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Newgate Prison c. 1810, where Henry Goodcole was the visiting chaplain.[1]
Source: Wikimedia Commons

Henry Goodcole (baptised 1586 – 24 August 1641) was an author of pamphlets on criminal biographies based on his access to prisoners held in Newgate Prison, where he was the chaplain from 1620 until 1636. Of his seven pamphlets, each addressing a particular crime and its fitting punishment, the most significant is that of Elizabeth Sawyer, The Wonderfull Discoverie of E[lizabeth]. Sawyer, a Witch, Late of Edmonton (1621), his third publication.[1] Although Elizabeth had been convicted of witchcraft, and subsequently executed at Tyburn on 19 April 1621, Goodcole focused on her cursing, swearing and blasphemy, which “brought the devil to her” and ultimately led to her execution.[2]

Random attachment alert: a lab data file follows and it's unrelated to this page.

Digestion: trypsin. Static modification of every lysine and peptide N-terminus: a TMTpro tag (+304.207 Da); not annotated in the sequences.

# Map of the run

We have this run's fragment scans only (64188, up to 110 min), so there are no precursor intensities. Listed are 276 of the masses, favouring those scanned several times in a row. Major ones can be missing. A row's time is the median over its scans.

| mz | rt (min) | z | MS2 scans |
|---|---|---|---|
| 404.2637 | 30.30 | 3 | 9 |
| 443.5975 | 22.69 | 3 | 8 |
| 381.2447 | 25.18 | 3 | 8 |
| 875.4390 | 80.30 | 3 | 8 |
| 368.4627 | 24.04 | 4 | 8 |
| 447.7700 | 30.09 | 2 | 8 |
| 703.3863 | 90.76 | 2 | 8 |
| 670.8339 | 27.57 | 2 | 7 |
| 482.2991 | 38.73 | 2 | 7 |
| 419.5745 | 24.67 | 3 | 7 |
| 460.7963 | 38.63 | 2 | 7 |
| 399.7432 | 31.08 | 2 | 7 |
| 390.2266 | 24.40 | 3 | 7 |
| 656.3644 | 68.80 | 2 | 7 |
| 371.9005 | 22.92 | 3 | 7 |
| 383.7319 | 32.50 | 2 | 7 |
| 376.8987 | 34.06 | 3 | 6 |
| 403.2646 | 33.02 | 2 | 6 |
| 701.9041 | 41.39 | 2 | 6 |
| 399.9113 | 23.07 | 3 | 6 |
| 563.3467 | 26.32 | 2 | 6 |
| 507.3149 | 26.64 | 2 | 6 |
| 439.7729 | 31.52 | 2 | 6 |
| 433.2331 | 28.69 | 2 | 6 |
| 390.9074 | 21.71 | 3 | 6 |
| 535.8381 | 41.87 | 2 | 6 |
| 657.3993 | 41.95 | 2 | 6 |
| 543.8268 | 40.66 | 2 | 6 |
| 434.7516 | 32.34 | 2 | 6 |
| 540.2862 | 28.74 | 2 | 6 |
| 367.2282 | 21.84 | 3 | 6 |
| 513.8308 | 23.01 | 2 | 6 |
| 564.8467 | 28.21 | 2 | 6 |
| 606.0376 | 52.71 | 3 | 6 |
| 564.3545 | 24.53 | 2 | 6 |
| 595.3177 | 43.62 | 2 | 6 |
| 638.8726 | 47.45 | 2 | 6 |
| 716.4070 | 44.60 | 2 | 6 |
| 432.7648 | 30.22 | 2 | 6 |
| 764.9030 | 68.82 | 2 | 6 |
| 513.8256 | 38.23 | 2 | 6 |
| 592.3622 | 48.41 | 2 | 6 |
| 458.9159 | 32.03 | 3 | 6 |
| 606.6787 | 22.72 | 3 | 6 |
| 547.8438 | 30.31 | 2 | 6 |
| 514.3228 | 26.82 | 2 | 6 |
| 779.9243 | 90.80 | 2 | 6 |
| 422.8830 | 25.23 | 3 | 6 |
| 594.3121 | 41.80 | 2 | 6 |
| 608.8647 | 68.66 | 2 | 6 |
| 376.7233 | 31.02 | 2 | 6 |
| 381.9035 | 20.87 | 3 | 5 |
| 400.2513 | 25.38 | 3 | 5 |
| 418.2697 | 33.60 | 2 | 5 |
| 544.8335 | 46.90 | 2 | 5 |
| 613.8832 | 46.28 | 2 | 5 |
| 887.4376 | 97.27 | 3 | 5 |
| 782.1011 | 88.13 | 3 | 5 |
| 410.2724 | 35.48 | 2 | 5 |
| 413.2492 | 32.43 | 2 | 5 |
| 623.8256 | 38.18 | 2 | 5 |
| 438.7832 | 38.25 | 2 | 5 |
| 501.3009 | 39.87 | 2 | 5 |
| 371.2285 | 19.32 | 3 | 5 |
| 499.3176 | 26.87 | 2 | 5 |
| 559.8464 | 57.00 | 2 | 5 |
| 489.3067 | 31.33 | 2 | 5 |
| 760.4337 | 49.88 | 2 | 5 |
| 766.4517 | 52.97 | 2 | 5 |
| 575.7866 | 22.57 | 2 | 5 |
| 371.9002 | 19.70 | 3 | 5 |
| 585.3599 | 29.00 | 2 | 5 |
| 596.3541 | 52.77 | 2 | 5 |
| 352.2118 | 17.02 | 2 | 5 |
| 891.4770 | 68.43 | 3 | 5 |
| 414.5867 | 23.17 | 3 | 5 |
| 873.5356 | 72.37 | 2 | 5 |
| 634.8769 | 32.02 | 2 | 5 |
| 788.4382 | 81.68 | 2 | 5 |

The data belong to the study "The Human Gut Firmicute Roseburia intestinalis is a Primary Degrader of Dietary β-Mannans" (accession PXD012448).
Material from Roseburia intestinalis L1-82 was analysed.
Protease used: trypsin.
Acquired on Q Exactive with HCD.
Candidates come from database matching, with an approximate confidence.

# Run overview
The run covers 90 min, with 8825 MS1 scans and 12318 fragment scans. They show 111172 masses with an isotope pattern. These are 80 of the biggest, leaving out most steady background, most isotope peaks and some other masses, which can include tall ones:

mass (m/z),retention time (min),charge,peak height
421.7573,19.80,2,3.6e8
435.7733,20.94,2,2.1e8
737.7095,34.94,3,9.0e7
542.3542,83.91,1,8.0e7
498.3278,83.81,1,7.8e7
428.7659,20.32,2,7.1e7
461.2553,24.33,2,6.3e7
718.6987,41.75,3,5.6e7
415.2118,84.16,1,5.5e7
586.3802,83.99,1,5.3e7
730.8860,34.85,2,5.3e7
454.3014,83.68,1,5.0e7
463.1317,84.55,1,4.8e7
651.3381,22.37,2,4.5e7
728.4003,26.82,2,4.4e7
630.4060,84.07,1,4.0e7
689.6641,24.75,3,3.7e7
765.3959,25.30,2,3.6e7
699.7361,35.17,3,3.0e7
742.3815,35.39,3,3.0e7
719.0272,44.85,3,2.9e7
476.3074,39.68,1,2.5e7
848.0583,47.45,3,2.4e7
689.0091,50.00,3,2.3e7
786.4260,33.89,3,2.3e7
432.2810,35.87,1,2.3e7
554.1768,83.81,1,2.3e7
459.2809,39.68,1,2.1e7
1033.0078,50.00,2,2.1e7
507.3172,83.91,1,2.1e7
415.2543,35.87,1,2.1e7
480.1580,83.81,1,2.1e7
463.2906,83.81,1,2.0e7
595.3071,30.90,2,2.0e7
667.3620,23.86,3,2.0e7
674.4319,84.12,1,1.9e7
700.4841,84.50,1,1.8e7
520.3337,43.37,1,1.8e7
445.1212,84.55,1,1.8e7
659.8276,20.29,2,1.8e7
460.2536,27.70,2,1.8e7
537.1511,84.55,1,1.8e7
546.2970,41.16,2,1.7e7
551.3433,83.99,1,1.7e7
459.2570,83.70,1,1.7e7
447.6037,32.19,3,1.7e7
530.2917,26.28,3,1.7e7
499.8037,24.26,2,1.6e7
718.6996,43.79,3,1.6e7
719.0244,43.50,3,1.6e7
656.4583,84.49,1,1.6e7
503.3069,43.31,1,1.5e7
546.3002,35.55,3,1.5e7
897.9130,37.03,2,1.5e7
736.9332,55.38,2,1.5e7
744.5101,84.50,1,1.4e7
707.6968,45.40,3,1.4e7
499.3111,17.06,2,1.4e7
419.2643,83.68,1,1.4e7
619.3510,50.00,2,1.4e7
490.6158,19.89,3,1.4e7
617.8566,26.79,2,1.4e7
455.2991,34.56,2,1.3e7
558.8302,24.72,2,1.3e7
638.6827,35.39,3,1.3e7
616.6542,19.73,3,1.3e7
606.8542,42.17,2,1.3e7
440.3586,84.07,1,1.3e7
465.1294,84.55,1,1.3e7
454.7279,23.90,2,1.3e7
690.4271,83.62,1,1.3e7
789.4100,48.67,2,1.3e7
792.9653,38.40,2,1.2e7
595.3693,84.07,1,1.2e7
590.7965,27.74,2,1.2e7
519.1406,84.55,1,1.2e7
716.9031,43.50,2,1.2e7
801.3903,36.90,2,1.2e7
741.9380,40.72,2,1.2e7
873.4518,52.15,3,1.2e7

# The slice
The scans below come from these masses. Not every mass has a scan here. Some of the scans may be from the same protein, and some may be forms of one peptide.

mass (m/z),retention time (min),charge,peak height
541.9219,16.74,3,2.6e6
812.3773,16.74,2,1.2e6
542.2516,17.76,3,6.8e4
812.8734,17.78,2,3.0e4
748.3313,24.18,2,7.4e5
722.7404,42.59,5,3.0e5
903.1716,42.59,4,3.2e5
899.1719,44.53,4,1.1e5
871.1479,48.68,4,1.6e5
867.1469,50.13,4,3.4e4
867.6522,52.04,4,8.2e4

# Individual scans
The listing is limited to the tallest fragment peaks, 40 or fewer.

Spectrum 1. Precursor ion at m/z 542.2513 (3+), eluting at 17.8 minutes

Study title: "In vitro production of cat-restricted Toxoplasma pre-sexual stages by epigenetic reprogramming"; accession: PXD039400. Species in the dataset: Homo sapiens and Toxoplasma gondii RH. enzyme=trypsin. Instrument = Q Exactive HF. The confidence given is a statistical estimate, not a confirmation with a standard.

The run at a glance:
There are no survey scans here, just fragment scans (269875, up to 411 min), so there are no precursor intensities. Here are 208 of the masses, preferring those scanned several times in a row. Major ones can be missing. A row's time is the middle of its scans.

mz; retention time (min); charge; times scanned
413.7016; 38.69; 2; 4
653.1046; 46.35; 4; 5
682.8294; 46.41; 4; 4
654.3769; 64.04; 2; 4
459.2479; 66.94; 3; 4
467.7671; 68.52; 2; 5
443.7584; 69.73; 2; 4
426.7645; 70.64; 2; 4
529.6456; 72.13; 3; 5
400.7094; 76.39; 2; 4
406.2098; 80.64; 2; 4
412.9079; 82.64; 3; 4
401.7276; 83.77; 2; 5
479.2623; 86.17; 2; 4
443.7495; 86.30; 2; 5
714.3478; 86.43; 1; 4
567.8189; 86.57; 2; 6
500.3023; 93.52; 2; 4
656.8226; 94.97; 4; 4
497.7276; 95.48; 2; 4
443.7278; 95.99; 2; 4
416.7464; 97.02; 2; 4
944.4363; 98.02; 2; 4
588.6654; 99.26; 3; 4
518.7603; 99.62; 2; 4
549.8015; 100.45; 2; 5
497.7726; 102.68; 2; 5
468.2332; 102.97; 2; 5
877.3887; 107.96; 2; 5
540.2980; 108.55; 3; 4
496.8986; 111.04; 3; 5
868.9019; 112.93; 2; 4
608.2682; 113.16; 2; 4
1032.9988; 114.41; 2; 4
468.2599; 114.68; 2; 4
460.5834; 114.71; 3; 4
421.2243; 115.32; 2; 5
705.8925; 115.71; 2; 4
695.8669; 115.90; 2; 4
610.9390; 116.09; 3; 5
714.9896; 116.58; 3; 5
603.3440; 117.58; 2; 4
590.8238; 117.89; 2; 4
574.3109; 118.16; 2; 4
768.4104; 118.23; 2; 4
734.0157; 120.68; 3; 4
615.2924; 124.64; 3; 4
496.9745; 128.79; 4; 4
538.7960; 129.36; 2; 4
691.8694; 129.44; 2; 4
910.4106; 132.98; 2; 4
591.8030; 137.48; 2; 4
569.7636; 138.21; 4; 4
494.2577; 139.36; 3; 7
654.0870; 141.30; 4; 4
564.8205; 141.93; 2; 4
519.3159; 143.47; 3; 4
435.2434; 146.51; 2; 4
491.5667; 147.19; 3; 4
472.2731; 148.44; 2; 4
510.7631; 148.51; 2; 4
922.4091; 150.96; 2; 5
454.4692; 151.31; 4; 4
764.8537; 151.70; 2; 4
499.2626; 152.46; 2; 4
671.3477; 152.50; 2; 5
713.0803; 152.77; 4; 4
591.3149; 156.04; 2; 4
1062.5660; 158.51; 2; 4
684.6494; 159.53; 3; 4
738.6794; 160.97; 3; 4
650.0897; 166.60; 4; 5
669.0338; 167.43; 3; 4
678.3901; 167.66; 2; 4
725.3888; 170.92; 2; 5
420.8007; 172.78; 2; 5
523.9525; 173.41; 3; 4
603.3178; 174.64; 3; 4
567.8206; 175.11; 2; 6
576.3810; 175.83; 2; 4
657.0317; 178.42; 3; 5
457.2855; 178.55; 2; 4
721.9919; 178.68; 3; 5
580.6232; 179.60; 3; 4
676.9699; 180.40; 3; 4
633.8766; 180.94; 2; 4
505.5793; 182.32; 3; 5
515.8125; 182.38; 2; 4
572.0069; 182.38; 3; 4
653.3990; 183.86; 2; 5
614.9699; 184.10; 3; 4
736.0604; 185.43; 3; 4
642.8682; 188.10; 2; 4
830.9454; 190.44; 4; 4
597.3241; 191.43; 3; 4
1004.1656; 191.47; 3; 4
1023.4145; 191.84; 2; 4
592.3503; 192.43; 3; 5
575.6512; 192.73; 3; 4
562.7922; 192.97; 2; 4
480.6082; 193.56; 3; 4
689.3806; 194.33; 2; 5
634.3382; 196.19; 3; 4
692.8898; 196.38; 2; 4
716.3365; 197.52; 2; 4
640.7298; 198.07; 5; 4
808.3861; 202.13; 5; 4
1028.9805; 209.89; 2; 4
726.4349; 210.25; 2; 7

Goodcole was born in Clerkenwell, where he appears to have remained throughout his life.[2] He was a twin, one of eleven children born to James Goodcole (d. 1597) and his second wife, Joan Duncombe. Of Henry Goodcole’s personal life, all that is known is that he married Anne Tryme in 1606, and together they had one daughter Joan, and two sons, Andrew and Humphry. In February 1613 he was appointed to the post of lecturer of Ludgate gaol, at an annual stipend of £6 8s, and in 1620 to the position of “ordinary and visitor”[a]An ordinary is a civil or ecclesiastical officer with the authority to execute laws, rather than that authority being delegated to him or her. In the case of a member of the clergy, that authority would include being allowed to hear confession. of Newgate.[1]

There is no evidence that Goodcole ever attended university, but it seems that he must have been ordained, as in March 1636 he was appointed as vicar of St James’s, Clerkenwell – where he had been baptised fifty years earlier – and where he remained for the rest of his life. He died at Clerkenwell on 24 August 1641.[1]




Chapman, Christopher. “Goodcole, Henry (Bap. 1586, d. 1641).” Oxford Dictionary of National Biography, Online, Oxford University Press, 2004,
Gibson, Marion. Early Modern Witches: Witchcraft Cases in Contemporary Writing. Routledge, 2000.